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Unformatted text preview: l or physical. As with the
teasing and touching described above, the Fab Five’s spatial transgressions are
tolerated within the context of the show’s ritual of rebellion because of the helpful
purpose informing their incursions and the fact that the Fab Five’s liminal status
ensures that their presence is temporary.
Indeed, the typical episode of Queer Eye ends with the Fab Five relegated to their
loft, physically and socially separated from the straight man whose life and home they
had invaded. This separation symbolizes the continued separation of Queers from the
center of the sociosexual mainstream, renders their straight clients and the
heterosexist order safe from the supposed danger posed to them by potentially
homoerotic sexual encounters, and provides ritual and narrative closure to each
episode. Thus, the ritual of rebellion concludes with a restoration of the ‘‘normal’’
sociosexual order that the series only pretends to challenge. In this way, Queer Eye ’s
ritual formula reinforces the heterosexist order that perpetuates this separation.
While the Fab Five are safely * albeit comfortably * contained in their loft, the
show’s straight men ritually purge themselves of any potential homoerotic
contamination they might have acquired from cavorting with the Fab Five. Typically,
this purging is accomplished through a dinner date or some other obviously and
traditionally heterosexual encounter. The success of these encounters is of much
interest to the Fab Five. In the Andrew Lane episode, for instance, the Fab Five’s
earlier playfulness with the straight man is replaced at show’s end with a
demonstration of their intense interest in Andrew’s girlfriend and the success of
the date they helped orchestrate. A common motif of Queer Eye are exclamations by
the Fab Five regarding how cute/pretty/hot a client’s girlfriend/fiancee/wife is, thus
reaffirming the centrality of straight relationships and the heterosexual desire that
supposedly drives them. By each episode’s end, however, the continued presence of
the Fab Five is rendered undesirable because their presence is no longer necessary.
Many of the Fab Five’s projects are undertaken in order to prevent potential or
repair actual damage to straight relationships. Straight men and their living spaces are
revamped so that their girlfriends and wives will be happy to stay with them, thus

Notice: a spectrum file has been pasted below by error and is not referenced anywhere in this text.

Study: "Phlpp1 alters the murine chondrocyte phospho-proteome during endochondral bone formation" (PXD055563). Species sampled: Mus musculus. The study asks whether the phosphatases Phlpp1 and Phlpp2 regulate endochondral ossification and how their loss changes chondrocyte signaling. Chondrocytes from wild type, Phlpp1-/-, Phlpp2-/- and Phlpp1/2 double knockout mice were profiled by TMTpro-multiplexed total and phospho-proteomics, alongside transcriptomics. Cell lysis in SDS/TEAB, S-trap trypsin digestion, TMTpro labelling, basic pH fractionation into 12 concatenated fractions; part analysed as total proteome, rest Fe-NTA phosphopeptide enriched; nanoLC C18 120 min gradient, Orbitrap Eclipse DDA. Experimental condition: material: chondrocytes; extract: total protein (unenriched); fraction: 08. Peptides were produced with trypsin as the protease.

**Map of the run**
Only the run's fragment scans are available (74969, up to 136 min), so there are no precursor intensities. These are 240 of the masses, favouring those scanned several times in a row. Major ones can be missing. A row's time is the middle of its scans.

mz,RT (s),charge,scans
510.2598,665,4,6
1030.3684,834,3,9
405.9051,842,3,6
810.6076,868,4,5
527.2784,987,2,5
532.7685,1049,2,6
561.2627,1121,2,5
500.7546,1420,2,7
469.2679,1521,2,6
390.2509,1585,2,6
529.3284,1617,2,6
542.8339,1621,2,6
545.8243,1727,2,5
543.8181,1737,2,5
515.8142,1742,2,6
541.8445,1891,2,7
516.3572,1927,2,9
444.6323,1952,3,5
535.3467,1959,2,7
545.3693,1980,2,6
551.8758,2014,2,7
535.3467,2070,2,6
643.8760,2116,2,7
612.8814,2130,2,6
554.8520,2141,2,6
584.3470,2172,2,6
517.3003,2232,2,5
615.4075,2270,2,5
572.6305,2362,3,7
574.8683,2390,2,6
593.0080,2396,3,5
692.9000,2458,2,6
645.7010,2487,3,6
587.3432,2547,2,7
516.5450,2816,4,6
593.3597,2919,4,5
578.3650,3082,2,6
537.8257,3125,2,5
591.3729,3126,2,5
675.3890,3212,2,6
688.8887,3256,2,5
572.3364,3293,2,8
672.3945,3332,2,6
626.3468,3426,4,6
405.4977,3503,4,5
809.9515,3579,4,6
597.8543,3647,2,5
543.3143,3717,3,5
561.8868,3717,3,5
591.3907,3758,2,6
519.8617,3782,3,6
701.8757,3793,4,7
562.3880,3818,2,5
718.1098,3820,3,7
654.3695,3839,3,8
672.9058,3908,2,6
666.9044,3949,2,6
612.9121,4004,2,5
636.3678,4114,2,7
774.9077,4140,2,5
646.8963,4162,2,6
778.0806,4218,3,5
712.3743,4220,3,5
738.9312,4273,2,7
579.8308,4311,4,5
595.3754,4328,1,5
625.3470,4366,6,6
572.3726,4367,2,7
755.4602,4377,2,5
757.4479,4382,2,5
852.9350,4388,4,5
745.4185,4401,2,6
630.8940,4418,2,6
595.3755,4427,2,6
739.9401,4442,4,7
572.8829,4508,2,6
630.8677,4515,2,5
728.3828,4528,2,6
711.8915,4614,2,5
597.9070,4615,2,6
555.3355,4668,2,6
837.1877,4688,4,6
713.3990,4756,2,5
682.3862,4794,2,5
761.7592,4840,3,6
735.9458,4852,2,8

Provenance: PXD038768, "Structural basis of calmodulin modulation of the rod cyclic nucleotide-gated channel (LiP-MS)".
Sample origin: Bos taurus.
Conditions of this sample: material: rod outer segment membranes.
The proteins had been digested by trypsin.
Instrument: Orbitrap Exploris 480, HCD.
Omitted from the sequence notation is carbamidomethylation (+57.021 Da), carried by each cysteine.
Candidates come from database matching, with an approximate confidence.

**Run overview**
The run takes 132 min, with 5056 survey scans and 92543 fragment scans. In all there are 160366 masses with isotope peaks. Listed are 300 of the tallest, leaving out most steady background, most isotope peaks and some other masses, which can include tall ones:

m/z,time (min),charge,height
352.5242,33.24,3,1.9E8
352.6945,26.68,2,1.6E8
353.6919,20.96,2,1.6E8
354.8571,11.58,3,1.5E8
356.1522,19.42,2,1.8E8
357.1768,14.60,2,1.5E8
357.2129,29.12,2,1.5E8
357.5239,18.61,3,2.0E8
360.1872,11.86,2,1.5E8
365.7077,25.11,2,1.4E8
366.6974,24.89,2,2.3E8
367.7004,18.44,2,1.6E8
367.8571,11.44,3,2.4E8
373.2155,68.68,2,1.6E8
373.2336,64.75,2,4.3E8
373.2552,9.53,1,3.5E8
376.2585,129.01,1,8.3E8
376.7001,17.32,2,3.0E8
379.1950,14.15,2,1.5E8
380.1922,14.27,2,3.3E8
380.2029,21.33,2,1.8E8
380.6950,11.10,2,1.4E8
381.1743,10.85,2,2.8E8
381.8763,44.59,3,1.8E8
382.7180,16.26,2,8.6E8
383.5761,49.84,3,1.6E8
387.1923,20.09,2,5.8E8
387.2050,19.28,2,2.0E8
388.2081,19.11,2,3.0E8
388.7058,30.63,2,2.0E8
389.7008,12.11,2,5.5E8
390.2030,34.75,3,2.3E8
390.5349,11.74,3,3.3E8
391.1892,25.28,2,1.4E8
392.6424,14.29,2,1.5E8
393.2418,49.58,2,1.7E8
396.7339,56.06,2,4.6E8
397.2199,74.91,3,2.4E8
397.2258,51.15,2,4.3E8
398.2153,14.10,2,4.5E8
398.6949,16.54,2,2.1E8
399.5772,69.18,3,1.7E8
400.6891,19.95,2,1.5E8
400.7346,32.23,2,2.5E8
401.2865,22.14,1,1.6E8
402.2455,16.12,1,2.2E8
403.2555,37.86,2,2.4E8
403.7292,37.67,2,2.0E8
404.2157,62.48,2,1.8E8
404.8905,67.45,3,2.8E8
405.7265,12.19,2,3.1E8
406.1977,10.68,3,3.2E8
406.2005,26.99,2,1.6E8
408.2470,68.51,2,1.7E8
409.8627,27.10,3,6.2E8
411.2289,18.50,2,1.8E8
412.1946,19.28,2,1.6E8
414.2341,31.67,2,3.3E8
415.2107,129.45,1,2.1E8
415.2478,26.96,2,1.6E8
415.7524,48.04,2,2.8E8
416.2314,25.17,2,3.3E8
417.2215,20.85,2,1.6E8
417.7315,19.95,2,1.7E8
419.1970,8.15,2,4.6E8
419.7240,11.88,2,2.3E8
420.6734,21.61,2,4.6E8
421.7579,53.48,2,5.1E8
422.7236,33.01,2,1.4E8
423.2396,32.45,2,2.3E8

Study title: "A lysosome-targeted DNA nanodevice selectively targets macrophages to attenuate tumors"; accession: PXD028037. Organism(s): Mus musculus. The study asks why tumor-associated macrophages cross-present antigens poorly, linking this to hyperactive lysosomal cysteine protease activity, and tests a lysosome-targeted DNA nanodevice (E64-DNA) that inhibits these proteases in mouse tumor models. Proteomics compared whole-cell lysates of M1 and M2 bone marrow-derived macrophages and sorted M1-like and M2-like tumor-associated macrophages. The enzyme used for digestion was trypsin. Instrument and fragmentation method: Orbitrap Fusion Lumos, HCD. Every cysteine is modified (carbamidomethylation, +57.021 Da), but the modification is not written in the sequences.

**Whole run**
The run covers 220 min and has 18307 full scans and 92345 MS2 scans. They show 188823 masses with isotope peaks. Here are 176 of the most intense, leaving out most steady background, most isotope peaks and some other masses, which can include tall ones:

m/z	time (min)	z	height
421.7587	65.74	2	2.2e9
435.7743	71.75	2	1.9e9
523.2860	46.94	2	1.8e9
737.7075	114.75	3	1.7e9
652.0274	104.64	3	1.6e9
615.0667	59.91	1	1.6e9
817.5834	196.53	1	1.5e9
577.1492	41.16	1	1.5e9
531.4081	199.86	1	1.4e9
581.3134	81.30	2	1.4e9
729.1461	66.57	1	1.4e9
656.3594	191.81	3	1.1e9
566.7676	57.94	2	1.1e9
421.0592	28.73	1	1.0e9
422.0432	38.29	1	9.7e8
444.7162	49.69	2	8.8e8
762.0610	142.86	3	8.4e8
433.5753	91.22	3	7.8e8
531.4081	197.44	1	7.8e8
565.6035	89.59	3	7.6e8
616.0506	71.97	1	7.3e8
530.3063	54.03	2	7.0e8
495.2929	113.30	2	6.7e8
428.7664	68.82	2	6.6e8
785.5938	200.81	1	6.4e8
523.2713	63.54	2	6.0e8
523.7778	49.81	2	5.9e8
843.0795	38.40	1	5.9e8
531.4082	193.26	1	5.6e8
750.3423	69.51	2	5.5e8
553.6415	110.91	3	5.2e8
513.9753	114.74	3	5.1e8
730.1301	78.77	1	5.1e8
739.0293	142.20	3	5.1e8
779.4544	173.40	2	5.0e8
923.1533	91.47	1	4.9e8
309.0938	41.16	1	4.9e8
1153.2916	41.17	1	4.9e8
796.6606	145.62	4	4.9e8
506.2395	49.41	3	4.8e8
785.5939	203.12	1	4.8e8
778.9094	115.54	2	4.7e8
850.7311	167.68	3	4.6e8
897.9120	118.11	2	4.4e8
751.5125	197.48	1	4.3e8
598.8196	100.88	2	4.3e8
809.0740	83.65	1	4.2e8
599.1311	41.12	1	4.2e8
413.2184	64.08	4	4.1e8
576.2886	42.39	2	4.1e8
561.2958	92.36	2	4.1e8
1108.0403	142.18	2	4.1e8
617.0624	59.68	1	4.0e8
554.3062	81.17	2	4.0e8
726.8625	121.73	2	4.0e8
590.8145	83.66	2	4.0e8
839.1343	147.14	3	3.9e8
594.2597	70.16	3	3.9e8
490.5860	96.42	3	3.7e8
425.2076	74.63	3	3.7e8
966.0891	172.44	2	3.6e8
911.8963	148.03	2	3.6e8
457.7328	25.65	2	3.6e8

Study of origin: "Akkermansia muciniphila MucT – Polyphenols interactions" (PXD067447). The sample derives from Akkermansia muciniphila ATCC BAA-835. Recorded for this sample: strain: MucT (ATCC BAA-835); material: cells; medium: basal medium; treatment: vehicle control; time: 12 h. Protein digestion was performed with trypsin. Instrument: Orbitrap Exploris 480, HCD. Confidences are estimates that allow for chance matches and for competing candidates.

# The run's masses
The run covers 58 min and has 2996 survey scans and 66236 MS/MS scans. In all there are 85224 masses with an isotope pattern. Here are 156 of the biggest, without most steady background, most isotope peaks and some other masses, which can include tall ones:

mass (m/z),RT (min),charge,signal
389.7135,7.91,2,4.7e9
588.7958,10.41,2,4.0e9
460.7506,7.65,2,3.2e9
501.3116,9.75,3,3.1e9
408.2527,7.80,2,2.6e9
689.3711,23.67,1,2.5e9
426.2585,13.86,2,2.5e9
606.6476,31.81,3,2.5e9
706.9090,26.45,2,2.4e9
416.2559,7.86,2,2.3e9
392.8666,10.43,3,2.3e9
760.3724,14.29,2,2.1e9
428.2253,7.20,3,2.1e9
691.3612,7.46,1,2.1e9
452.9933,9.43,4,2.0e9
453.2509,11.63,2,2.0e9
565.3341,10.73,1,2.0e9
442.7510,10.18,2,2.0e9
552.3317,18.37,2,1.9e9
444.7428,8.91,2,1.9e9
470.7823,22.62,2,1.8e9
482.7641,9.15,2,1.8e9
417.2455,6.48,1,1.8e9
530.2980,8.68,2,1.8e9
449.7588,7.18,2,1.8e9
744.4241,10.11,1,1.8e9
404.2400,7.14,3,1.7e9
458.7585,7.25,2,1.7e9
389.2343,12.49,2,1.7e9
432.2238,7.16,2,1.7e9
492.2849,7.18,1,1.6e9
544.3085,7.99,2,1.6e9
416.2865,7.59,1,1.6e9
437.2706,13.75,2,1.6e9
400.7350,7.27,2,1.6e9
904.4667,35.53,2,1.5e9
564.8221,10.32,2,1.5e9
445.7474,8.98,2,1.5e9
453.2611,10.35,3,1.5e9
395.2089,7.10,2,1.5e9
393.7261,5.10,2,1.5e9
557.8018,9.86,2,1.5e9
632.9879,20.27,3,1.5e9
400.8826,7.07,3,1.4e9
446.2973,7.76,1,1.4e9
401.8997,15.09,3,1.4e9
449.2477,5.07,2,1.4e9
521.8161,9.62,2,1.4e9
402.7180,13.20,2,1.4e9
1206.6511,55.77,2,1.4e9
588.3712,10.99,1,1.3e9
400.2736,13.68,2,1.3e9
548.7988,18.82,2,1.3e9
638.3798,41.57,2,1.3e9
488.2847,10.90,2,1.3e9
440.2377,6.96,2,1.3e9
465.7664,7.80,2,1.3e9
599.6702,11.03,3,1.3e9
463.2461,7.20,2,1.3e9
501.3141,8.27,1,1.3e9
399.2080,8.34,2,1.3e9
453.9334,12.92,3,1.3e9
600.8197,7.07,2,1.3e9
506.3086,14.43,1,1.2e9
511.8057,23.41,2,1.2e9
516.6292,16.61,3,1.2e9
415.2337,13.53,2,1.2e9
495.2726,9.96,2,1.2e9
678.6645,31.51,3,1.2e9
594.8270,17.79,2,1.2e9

preserving and protecting the heterosexist order. This privileging of straight
relationships is underscored in the episode in which Carson finds a pair of Tom’s
girlfriend’s lace underwear in Thomas Kaden’s house. Carson brings the panties into
the SUV and hangs them on the rearview mirror when they leave for Tom’s makeover
and shopping expedition, explaining that he is hanging the panties there ‘‘just so we D o w n l o a d e d B y : [ O h i o S t a t e U n i v e r s i t y L i b r a ri e s ] A t : 1 7 : 4 5 7 J u n e 2 0 0 7 Seeing ‘‘Straight’’ through Queer Eye 439 know why we’re working so hard.’’ The importance of maintaining heterosexual
relationships is paramount. Indeed, in the John Williams episode, Ted states: ‘‘We are
in favor of straight marriage. Straight marriage is for the good of everybody. It really
is. Without straight marriage, there would be no gay people.’’
Interestingly * and pointedly * no similar support is expressed for gay marriage,
or for any other Queer living arrangements. References to any relationship the
members of the Fab Five might have with significant same-sex others, if such
relationships exist, are conspicuous by their absence. Even regular viewers of the
series know very little about the Fab Five’s private lives or their romantic/sexual
partners. No casual references are made to such. No wallet photographs of their
partners are shared. This silence regarding gay relationships is markedly different
from the way Queer Eye highlights and celebrates heterosexual relationships.
Also troubling is the way that the Fab Five’s sexuality is tamed. They are allowed to
express sexual desire, and do so quite often, but such expressions are usually framed
as jokes. For all their sexual teasing, the Fab Five are depicted as sexually tame. They
may verbalize sexual desire, but they are not allowed to physically consummate it.
They are not permitted the same sexual license accorded their heterosexual clients,
who are obviously sexually active, given the presence in their homes of spent
condoms, sexual lubricants, and so on. Indeed, Queer Eye ’s ritual formula defines the
Fab Five as desexualized beings, which renders them safe in that they pose no threat
to the heterosexist order. As Shugart (2003) points out, the tendency of popular
culture media to dismiss Queer sexuality serves to ‘‘enrich and strengthen specifically
heteronormative social and political sensibilities’’ (p. 70; see also Brookey &
Westerfelhaus, 2001; Dow, 2001; Fejes & Petrich, 1993; Gross, 2001; Slagle, 20...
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This note was uploaded on 01/20/2014 for the course ARTEDUC 2367.03 taught by Professor Tiffanylewis during the Spring '14 term at Ohio State.
- Spring '14